Missouri lawmakers attempt to resurrect malpractice cap

When you go to a physician, you expect that they will use their best efforts
to treat your condition. Unfortunately, many physicians fall short of
this standard and commit
medical malpractice, which sometimes results in patient injuries (or death in some cases).
When this happens, you would expect that the law would allow you to seek
compensation for your injuries from the physician. However, if some Missouri
lawmakers have their way, your right to seek compensation would be curtailed,
as they are seeking to impose a limit on the amount that may be recovered
in medical malpractice lawsuits.


Currently, under Missouri law, the right to sue for medical malpractice
is a common law right. This means that the right comes from centuries
of court decisions. However, State Rep. Eric Burlison recently proposed
House Bill 1173, which would change all of that if it were passed.

If passed, the bill would eliminate the common law right to sue for medical
malpractice. Instead, it would make such lawsuits a statutory right, which
means that the legislature can amend and take away the right at will.
In addition, the bill would limit noneconomic damages (i.e. damages such
as pain and suffering) in medical malpractice lawsuits to $350,000.

This is not the first time the legislature has attempted to pass a cap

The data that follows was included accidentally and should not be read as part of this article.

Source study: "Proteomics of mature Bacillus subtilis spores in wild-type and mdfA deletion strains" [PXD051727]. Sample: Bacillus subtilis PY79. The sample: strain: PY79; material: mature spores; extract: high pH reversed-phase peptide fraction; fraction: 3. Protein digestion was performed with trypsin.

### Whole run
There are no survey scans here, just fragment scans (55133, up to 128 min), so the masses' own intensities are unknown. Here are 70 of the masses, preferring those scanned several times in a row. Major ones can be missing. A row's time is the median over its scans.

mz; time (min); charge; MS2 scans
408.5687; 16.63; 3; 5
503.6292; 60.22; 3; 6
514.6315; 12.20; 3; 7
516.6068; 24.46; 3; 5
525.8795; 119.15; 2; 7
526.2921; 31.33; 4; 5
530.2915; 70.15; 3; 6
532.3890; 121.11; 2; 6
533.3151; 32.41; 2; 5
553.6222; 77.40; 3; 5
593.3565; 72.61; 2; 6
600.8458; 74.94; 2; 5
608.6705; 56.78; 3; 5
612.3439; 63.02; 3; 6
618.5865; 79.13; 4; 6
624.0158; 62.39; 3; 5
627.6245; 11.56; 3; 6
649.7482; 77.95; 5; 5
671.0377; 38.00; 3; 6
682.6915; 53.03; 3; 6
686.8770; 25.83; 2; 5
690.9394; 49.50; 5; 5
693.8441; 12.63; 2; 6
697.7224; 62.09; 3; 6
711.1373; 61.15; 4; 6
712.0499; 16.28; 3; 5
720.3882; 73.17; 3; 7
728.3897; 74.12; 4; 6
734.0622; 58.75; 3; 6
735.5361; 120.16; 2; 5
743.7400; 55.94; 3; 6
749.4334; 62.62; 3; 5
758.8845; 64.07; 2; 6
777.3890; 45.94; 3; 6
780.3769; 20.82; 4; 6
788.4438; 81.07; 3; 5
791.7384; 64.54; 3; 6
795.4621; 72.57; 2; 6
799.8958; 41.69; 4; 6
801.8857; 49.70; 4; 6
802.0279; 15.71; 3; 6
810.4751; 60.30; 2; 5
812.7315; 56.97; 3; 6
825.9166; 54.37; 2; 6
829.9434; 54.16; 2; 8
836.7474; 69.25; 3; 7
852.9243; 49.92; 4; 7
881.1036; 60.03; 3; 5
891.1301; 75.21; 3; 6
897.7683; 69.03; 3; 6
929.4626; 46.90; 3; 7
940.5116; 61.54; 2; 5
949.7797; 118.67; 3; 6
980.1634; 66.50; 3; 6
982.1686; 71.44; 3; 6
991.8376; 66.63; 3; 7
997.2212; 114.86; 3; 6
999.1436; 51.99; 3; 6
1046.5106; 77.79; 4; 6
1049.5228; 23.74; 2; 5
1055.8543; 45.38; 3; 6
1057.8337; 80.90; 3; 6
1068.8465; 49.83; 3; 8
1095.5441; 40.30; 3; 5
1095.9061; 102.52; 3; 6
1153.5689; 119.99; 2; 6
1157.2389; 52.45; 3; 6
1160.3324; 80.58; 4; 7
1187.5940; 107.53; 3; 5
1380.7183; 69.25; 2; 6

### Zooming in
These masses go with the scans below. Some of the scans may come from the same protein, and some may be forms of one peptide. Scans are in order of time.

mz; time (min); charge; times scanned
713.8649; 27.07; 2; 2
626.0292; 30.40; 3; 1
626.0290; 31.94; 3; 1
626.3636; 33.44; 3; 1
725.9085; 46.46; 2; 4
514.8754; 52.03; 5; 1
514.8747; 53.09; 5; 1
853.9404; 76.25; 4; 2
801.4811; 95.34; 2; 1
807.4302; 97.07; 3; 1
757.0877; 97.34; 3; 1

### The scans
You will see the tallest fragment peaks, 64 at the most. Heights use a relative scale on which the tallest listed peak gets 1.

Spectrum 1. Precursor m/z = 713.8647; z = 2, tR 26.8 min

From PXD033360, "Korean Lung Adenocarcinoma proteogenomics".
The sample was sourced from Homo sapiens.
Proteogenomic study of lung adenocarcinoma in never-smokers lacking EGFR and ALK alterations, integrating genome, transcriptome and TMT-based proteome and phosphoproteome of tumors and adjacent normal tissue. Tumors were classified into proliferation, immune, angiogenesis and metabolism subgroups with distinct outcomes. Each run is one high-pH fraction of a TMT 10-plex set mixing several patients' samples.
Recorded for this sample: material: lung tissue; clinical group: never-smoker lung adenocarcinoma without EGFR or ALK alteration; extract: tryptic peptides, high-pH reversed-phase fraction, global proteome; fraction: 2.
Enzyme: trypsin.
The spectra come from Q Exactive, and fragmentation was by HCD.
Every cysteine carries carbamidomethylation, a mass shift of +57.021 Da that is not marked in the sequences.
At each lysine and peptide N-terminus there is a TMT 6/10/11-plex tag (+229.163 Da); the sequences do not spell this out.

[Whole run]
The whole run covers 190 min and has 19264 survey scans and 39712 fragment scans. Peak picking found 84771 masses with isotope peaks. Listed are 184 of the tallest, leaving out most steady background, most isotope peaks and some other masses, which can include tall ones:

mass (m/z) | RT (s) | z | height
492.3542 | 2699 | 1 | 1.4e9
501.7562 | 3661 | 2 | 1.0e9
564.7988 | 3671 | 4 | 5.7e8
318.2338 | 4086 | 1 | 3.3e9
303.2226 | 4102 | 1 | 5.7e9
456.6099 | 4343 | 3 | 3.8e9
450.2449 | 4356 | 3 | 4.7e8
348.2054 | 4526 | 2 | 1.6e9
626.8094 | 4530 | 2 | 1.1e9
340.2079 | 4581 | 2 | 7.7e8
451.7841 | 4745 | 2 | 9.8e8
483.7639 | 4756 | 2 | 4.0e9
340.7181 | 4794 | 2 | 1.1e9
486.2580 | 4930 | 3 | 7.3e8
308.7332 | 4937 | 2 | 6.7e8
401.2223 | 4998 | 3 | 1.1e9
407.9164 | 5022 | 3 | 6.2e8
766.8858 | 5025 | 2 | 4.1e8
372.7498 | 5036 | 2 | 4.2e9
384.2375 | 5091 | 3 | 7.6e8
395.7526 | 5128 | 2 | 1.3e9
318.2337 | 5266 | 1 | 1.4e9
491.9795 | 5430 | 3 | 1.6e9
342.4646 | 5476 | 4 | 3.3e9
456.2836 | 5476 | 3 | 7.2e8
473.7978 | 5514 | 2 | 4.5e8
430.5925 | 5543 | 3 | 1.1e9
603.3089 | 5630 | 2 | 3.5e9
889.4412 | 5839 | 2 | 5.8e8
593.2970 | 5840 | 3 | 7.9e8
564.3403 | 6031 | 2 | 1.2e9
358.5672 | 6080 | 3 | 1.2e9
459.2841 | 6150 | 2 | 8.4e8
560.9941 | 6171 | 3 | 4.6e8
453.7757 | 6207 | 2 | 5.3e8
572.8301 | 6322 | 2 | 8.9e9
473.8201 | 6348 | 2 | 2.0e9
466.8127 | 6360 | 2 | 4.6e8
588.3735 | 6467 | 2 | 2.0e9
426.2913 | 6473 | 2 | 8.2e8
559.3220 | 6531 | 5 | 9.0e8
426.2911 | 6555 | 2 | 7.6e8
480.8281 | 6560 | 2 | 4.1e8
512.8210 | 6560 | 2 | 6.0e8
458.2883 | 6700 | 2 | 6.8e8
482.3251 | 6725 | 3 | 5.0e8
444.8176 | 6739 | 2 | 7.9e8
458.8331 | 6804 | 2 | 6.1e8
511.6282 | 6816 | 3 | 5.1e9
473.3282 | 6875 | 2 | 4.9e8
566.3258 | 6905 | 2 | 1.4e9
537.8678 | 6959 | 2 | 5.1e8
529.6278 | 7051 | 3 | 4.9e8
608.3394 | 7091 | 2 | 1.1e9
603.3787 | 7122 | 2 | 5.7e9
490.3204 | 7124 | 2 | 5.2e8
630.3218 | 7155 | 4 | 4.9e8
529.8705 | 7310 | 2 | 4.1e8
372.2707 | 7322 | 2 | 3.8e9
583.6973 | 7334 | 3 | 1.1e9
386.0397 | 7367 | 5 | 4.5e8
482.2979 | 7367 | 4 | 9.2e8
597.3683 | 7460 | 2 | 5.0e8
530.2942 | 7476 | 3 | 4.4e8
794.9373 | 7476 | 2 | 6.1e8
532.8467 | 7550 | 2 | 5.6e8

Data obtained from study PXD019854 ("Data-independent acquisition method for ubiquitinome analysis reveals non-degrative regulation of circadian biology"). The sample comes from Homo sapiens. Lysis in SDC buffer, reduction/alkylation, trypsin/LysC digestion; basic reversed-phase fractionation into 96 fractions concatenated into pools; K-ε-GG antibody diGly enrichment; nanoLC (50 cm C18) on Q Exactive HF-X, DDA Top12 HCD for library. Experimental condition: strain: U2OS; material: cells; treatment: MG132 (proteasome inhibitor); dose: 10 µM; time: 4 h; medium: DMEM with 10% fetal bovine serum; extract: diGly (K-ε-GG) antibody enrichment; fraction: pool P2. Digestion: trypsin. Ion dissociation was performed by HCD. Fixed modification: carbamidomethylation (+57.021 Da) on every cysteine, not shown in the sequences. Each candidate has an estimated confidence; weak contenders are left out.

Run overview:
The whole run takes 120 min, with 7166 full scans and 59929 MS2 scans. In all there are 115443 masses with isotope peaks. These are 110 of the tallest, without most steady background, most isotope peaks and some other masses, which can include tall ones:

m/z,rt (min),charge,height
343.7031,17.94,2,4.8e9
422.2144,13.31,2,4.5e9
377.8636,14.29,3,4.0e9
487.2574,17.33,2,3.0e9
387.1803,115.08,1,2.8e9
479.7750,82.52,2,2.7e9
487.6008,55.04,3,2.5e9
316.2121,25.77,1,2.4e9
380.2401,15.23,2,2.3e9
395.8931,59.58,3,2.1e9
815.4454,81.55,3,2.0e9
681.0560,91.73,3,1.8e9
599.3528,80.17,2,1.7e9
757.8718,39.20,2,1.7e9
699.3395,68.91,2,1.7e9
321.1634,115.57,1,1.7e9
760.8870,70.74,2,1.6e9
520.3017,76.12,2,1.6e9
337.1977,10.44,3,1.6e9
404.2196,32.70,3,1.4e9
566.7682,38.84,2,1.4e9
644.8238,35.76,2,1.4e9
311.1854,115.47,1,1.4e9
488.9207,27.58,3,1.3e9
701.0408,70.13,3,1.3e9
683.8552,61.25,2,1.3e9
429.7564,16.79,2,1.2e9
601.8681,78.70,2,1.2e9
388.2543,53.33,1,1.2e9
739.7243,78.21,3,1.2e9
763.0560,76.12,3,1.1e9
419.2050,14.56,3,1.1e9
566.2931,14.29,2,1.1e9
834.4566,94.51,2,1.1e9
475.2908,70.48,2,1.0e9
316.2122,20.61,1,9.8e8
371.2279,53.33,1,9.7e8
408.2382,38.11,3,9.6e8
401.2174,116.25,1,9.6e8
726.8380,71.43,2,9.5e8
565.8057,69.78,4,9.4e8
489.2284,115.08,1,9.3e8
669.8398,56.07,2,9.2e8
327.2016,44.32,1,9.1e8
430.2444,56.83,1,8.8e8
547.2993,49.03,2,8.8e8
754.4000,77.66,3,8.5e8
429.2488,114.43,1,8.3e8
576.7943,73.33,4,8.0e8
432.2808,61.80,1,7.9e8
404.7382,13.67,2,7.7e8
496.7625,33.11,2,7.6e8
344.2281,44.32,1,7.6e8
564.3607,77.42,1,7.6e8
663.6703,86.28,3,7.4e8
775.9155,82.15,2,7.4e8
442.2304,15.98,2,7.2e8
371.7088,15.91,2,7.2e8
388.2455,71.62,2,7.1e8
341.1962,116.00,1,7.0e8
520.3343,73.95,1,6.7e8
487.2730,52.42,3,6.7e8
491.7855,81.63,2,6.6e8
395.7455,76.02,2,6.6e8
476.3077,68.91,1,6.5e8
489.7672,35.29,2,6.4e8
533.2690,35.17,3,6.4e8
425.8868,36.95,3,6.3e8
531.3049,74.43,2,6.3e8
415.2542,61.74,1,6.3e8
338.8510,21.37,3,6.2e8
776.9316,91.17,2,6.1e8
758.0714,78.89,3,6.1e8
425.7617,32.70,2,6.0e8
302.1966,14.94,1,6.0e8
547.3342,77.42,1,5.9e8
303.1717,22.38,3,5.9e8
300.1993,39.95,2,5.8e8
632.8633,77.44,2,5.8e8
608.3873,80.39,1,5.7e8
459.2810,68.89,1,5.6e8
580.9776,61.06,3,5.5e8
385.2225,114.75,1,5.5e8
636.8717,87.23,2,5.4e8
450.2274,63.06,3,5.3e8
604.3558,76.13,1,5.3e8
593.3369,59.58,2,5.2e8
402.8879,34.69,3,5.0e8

on malpractice damages. In 2005, the legislature passed a law with a similar
cap. However, the law did not abolish the common law right to sue for
malpractice. Once the law was appealed to the Missouri Supreme Court in
2012, the court ruled that the law infringed on the common law right to
sue. As a result, the law was struck down.

The bill’s supporters claim that it would lower the costs of malpractice
insurance for providers by eliminating the possibility of high dollar
verdicts. Supporters theorize that by doing this, providers will pass
the savings onto the patient.

Critics of the bill point to numerous studies that contradict these assertions.
For example, a recent study from Johns Hopkins found that only 7.9 percent
of malpractice verdicts and settlements nationwide were above $1 million.
Furthermore, the annual spending of insurance companies on these high
verdicts and settlements amounted to less than one percent of the amount
spent on healthcare each year in the United States. As a result, the claim
that malpractice caps would significantly lower healthcare costs is very doubtful.


If the bill in its current form were passed, it would likely have little
or no effect on healthcare costs in Missouri. At the same time, physicians
who fail to provide their patients with a minimum standard of quality
would largely be shielded from the consequences of their negligence.

As a result of the bill, if you or a loved one has been injured because
of a medical mistake, it is wise to seek legal help before any limits
to your recovery are put into place. An experienced medical malpractice
attorney can advise you of your options and work to ensure that you are
fairly compensated for your injuries.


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